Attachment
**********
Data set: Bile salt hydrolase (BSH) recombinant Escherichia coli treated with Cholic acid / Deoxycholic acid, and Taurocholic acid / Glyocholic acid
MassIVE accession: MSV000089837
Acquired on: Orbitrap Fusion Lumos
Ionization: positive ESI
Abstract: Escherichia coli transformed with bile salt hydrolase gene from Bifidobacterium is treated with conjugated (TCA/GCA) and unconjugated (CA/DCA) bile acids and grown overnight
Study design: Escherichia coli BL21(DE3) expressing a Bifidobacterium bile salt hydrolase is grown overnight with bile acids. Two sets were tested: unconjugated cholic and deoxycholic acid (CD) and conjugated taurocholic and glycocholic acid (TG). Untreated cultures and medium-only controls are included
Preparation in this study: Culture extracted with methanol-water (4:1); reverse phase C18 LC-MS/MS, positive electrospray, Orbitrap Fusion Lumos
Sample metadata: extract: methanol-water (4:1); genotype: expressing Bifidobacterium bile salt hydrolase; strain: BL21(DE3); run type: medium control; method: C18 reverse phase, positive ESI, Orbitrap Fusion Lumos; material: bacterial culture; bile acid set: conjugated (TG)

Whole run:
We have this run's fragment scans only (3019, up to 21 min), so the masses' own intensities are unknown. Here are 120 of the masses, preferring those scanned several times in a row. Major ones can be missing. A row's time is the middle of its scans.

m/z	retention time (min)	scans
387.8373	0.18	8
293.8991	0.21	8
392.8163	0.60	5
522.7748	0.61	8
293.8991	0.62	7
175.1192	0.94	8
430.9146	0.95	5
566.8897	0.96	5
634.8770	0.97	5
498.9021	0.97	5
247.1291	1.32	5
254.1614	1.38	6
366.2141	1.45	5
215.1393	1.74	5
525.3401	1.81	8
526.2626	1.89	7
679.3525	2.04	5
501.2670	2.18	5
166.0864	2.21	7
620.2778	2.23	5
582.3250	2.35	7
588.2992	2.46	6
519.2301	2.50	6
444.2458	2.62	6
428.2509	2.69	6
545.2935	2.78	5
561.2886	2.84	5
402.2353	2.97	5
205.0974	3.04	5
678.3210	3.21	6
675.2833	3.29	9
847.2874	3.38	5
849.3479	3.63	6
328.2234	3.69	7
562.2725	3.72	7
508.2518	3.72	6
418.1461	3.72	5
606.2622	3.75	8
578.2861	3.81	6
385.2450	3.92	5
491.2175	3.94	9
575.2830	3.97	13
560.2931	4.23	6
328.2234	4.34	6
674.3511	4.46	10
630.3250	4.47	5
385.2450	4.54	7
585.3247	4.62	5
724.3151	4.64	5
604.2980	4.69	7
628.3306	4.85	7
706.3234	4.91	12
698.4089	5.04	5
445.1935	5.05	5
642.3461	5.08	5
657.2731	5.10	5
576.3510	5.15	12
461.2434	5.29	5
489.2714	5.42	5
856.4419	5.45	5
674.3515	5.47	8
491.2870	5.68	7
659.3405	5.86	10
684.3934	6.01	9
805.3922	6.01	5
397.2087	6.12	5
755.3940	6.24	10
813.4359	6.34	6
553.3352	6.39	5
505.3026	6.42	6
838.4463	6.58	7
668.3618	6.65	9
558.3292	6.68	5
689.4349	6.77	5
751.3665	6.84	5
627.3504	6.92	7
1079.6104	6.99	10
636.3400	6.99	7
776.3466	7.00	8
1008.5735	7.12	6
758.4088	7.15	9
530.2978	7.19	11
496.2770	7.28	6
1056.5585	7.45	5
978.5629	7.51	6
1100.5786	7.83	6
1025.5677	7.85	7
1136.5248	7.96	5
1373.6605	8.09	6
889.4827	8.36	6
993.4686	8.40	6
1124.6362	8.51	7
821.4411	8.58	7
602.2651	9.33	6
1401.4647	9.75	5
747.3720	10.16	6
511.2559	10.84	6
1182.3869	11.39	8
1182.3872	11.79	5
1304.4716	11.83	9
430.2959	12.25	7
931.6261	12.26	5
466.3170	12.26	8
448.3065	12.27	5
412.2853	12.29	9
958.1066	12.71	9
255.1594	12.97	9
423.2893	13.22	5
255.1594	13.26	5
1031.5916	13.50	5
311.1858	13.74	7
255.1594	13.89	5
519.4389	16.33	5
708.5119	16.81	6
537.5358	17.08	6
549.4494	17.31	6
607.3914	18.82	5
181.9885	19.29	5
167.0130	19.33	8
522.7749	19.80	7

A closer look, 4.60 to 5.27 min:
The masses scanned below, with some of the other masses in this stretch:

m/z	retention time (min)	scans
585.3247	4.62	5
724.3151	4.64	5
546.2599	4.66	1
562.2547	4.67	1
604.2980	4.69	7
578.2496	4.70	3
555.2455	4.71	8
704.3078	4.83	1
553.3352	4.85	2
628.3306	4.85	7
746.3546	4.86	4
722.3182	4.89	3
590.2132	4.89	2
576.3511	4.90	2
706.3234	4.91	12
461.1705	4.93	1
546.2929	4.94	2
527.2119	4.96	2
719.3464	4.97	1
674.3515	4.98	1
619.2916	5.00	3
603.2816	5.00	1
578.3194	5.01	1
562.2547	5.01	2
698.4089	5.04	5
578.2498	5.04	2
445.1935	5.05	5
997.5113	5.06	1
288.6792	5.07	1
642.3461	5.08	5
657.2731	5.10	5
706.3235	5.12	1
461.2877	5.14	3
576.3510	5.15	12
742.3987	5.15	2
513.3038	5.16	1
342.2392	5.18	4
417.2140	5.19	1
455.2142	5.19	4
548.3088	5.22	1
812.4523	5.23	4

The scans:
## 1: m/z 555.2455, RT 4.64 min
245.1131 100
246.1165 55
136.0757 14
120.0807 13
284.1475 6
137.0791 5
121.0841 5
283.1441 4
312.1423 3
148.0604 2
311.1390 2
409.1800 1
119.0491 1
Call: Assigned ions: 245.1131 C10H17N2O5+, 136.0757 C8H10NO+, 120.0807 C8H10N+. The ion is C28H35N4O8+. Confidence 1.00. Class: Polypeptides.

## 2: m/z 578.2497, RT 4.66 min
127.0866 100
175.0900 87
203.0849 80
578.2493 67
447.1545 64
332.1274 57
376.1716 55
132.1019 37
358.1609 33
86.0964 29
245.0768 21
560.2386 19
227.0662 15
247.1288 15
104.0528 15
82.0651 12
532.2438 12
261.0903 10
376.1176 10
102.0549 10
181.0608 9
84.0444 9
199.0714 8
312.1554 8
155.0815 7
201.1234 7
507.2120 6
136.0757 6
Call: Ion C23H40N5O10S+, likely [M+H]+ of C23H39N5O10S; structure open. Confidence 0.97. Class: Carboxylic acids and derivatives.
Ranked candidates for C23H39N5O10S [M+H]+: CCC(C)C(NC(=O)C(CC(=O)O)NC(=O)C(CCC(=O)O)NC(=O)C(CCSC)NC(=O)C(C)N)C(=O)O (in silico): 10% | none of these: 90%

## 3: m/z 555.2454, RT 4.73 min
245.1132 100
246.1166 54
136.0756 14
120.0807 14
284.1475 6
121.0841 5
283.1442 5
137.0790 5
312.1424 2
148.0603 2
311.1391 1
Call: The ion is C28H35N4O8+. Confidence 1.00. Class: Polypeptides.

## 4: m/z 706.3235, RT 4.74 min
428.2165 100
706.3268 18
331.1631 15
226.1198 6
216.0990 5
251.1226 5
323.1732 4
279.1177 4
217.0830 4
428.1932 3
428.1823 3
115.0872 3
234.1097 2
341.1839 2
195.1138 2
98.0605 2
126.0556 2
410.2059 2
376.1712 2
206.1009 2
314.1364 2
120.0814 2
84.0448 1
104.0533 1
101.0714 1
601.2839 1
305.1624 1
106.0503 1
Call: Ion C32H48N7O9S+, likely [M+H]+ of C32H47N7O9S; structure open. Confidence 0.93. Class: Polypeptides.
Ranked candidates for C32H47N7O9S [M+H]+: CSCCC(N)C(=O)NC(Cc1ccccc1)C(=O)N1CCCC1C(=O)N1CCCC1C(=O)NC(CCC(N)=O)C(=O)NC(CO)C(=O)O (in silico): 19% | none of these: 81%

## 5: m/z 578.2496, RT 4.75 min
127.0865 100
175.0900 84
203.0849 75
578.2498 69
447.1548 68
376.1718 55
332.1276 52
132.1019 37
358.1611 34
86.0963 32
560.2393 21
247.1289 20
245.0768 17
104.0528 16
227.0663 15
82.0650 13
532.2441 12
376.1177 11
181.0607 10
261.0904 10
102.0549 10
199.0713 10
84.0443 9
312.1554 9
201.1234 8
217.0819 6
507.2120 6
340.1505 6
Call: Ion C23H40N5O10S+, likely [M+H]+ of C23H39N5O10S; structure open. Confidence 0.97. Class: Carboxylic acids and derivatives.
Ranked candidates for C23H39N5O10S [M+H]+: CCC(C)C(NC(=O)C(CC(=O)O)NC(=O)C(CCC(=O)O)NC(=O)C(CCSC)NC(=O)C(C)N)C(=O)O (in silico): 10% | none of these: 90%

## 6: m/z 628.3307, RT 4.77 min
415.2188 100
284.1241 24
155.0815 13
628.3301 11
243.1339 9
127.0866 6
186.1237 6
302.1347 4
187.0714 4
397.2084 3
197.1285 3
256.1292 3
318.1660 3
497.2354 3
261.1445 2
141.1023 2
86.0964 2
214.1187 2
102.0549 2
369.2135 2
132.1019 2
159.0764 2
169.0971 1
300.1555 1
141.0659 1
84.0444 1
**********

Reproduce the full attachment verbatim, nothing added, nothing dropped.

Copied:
Data set: Bile salt hydrolase (BSH) recombinant Escherichia coli treated with Cholic acid / Deoxycholic acid, and Taurocholic acid / Glyocholic acid
MassIVE accession: MSV000089837
Acquired on: Orbitrap Fusion Lumos
Ionization: positive ESI
Abstract: Escherichia coli transformed with bile salt hydrolase gene from Bifidobacterium is treated with conjugated (TCA/GCA) and unconjugated (CA/DCA) bile acids and grown overnight
Study design: Escherichia coli BL21(DE3) expressing a Bifidobacterium bile salt hydrolase is grown overnight with bile acids. Two sets were tested: unconjugated cholic and deoxycholic acid (CD) and conjugated taurocholic and glycocholic acid (TG). Untreated cultures and medium-only controls are included
Preparation in this study: Culture extracted with methanol-water (4:1); reverse phase C18 LC-MS/MS, positive electrospray, Orbitrap Fusion Lumos
Sample metadata: extract: methanol-water (4:1); genotype: expressing Bifidobacterium bile salt hydrolase; strain: BL21(DE3); run type: medium control; method: C18 reverse phase, positive ESI, Orbitrap Fusion Lumos; material: bacterial culture; bile acid set: conjugated (TG)

Whole run:
We have this run's fragment scans only (3019, up to 21 min), so the masses' own intensities are unknown. Here are 120 of the masses, preferring those scanned several times in a row. Major ones can be missing. A row's time is the middle of its scans.

m/z	retention time (min)	scans
387.8373	0.18	8
293.8991	0.21	8
392.8163	0.60	5
522.7748	0.61	8
293.8991	0.62	7
175.1192	0.94	8
430.9146	0.95	5
566.8897	0.96	5
634.8770	0.97	5
498.9021	0.97	5
247.1291	1.32	5
254.1614	1.38	6
366.2141	1.45	5
215.1393	1.74	5
525.3401	1.81	8
526.2626	1.89	7
679.3525	2.04	5
501.2670	2.18	5
166.0864	2.21	7
620.2778	2.23	5
582.3250	2.35	7
588.2992	2.46	6
519.2301	2.50	6
444.2458	2.62	6
428.2509	2.69	6
545.2935	2.78	5
561.2886	2.84	5
402.2353	2.97	5
205.0974	3.04	5
678.3210	3.21	6
675.2833	3.29	9
847.2874	3.38	5
849.3479	3.63	6
328.2234	3.69	7
562.2725	3.72	7
508.2518	3.72	6
418.1461	3.72	5
606.2622	3.75	8
578.2861	3.81	6
385.2450	3.92	5
491.2175	3.94	9
575.2830	3.97	13
560.2931	4.23	6
328.2234	4.34	6
674.3511	4.46	10
630.3250	4.47	5
385.2450	4.54	7
585.3247	4.62	5
724.3151	4.64	5
604.2980	4.69	7
628.3306	4.85	7
706.3234	4.91	12
698.4089	5.04	5
445.1935	5.05	5
642.3461	5.08	5
657.2731	5.10	5
576.3510	5.15	12
461.2434	5.29	5
489.2714	5.42	5
856.4419	5.45	5
674.3515	5.47	8
491.2870	5.68	7
659.3405	5.86	10
684.3934	6.01	9
805.3922	6.01	5
397.2087	6.12	5
755.3940	6.24	10
813.4359	6.34	6
553.3352	6.39	5
505.3026	6.42	6
838.4463	6.58	7
668.3618	6.65	9
558.3292	6.68	5
689.4349	6.77	5
751.3665	6.84	5
627.3504	6.92	7
1079.6104	6.99	10
636.3400	6.99	7
776.3466	7.00	8
1008.5735	7.12	6
758.4088	7.15	9
530.2978	7.19	11
496.2770	7.28	6
1056.5585	7.45	5
978.5629	7.51	6
1100.5786	7.83	6
1025.5677	7.85	7
1136.5248	7.96	5
1373.6605	8.09	6
889.4827	8.36	6
993.4686	8.40	6
1124.6362	8.51	7
821.4411	8.58	7
602.2651	9.33	6
1401.4647	9.75	5
747.3720	10.16	6
511.2559	10.84	6
1182.3869	11.39	8
1182.3872	11.79	5
1304.4716	11.83	9
430.2959	12.25	7
931.6261	12.26	5
466.3170	12.26	8
448.3065	12.27	5
412.2853	12.29	9
958.1066	12.71	9
255.1594	12.97	9
423.2893	13.22	5
255.1594	13.26	5
1031.5916	13.50	5
311.1858	13.74	7
255.1594	13.89	5
519.4389	16.33	5
708.5119	16.81	6
537.5358	17.08	6
549.4494	17.31	6
607.3914	18.82	5
181.9885	19.29	5
167.0130	19.33	8
522.7749	19.80	7

A closer look, 4.60 to 5.27 min:
The masses scanned below, with some of the other masses in this stretch:

m/z	retention time (min)	scans
585.3247	4.62	5
724.3151	4.64	5
546.2599	4.66	1
562.2547	4.67	1
604.2980	4.69	7
578.2496	4.70	3
555.2455	4.71	8
704.3078	4.83	1
553.3352	4.85	2
628.3306	4.85	7
746.3546	4.86	4
722.3182	4.89	3
590.2132	4.89	2
576.3511	4.90	2
706.3234	4.91	12
461.1705	4.93	1
546.2929	4.94	2
527.2119	4.96	2
719.3464	4.97	1
674.3515	4.98	1
619.2916	5.00	3
603.2816	5.00	1
578.3194	5.01	1
562.2547	5.01	2
698.4089	5.04	5
578.2498	5.04	2
445.1935	5.05	5
997.5113	5.06	1
288.6792	5.07	1
642.3461	5.08	5
657.2731	5.10	5
706.3235	5.12	1
461.2877	5.14	3
576.3510	5.15	12
742.3987	5.15	2
513.3038	5.16	1
342.2392	5.18	4
417.2140	5.19	1
455.2142	5.19	4
548.3088	5.22	1
812.4523	5.23	4

The scans:
## 1: m/z 555.2455, RT 4.64 min
245.1131 100
246.1165 55
136.0757 14
120.0807 13
284.1475 6
137.0791 5
121.0841 5
283.1441 4
312.1423 3
148.0604 2
311.1390 2
409.1800 1
119.0491 1
Call: Assigned ions: 245.1131 C10H17N2O5+, 136.0757 C8H10NO+, 120.0807 C8H10N+. The ion is C28H35N4O8+. Confidence 1.00. Class: Polypeptides.

## 2: m/z 578.2497, RT 4.66 min
127.0866 100
175.0900 87
203.0849 80
578.2493 67
447.1545 64
332.1274 57
376.1716 55
132.1019 37
358.1609 33
86.0964 29
245.0768 21
560.2386 19
227.0662 15
247.1288 15
104.0528 15
82.0651 12
532.2438 12
261.0903 10
376.1176 10
102.0549 10
181.0608 9
84.0444 9
199.0714 8
312.1554 8
155.0815 7
201.1234 7
507.2120 6
136.0757 6
Call: Ion C23H40N5O10S+, likely [M+H]+ of C23H39N5O10S; structure open. Confidence 0.97. Class: Carboxylic acids and derivatives.
Ranked candidates for C23H39N5O10S [M+H]+: CCC(C)C(NC(=O)C(CC(=O)O)NC(=O)C(CCC(=O)O)NC(=O)C(CCSC)NC(=O)C(C)N)C(=O)O (in silico): 10% | none of these: 90%

## 3: m/z 555.2454, RT 4.73 min
245.1132 100
246.1166 54
136.0756 14
120.0807 14
284.1475 6
121.0841 5
283.1442 5
137.0790 5
312.1424 2
148.0603 2
311.1391 1
Call: The ion is C28H35N4O8+. Confidence 1.00. Class: Polypeptides.

## 4: m/z 706.3235, RT 4.74 min
428.2165 100
706.3268 18
331.1631 15
226.1198 6
216.0990 5
251.1226 5
323.1732 4
279.1177 4
217.0830 4
428.1932 3
428.1823 3
115.0872 3
234.1097 2
341.1839 2
195.1138 2
98.0605 2
126.0556 2
410.2059 2
376.1712 2
206.1009 2
314.1364 2
120.0814 2
84.0448 1
104.0533 1
101.0714 1
601.2839 1
305.1624 1
106.0503 1
Call: Ion C32H48N7O9S+, likely [M+H]+ of C32H47N7O9S; structure open. Confidence 0.93. Class: Polypeptides.
Ranked candidates for C32H47N7O9S [M+H]+: CSCCC(N)C(=O)NC(Cc1ccccc1)C(=O)N1CCCC1C(=O)N1CCCC1C(=O)NC(CCC(N)=O)C(=O)NC(CO)C(=O)O (in silico): 19% | none of these: 81%

## 5: m/z 578.2496, RT 4.75 min
127.0865 100
175.0900 84
203.0849 75
578.2498 69
447.1548 68
376.1718 55
332.1276 52
132.1019 37
358.1611 34
86.0963 32
560.2393 21
247.1289 20
245.0768 17
104.0528 16
227.0663 15
82.0650 13
532.2441 12
376.1177 11
181.0607 10
261.0904 10
102.0549 10
199.0713 10
84.0443 9
312.1554 9
201.1234 8
217.0819 6
507.2120 6
340.1505 6
Call: Ion C23H40N5O10S+, likely [M+H]+ of C23H39N5O10S; structure open. Confidence 0.97. Class: Carboxylic acids and derivatives.
Ranked candidates for C23H39N5O10S [M+H]+: CCC(C)C(NC(=O)C(CC(=O)O)NC(=O)C(CCC(=O)O)NC(=O)C(CCSC)NC(=O)C(C)N)C(=O)O (in silico): 10% | none of these: 90%

## 6: m/z 628.3307, RT 4.77 min
415.2188 100
284.1241 24
155.0815 13
628.3301 11
243.1339 9
127.0866 6
186.1237 6
302.1347 4
187.0714 4
397.2084 3
197.1285 3
256.1292 3
318.1660 3
497.2354 3
261.1445 2
141.1023 2
86.0964 2
214.1187 2
102.0549 2
369.2135 2
132.1019 2
159.0764 2
169.0971 1
300.1555 1
141.0659 1
84.0444 1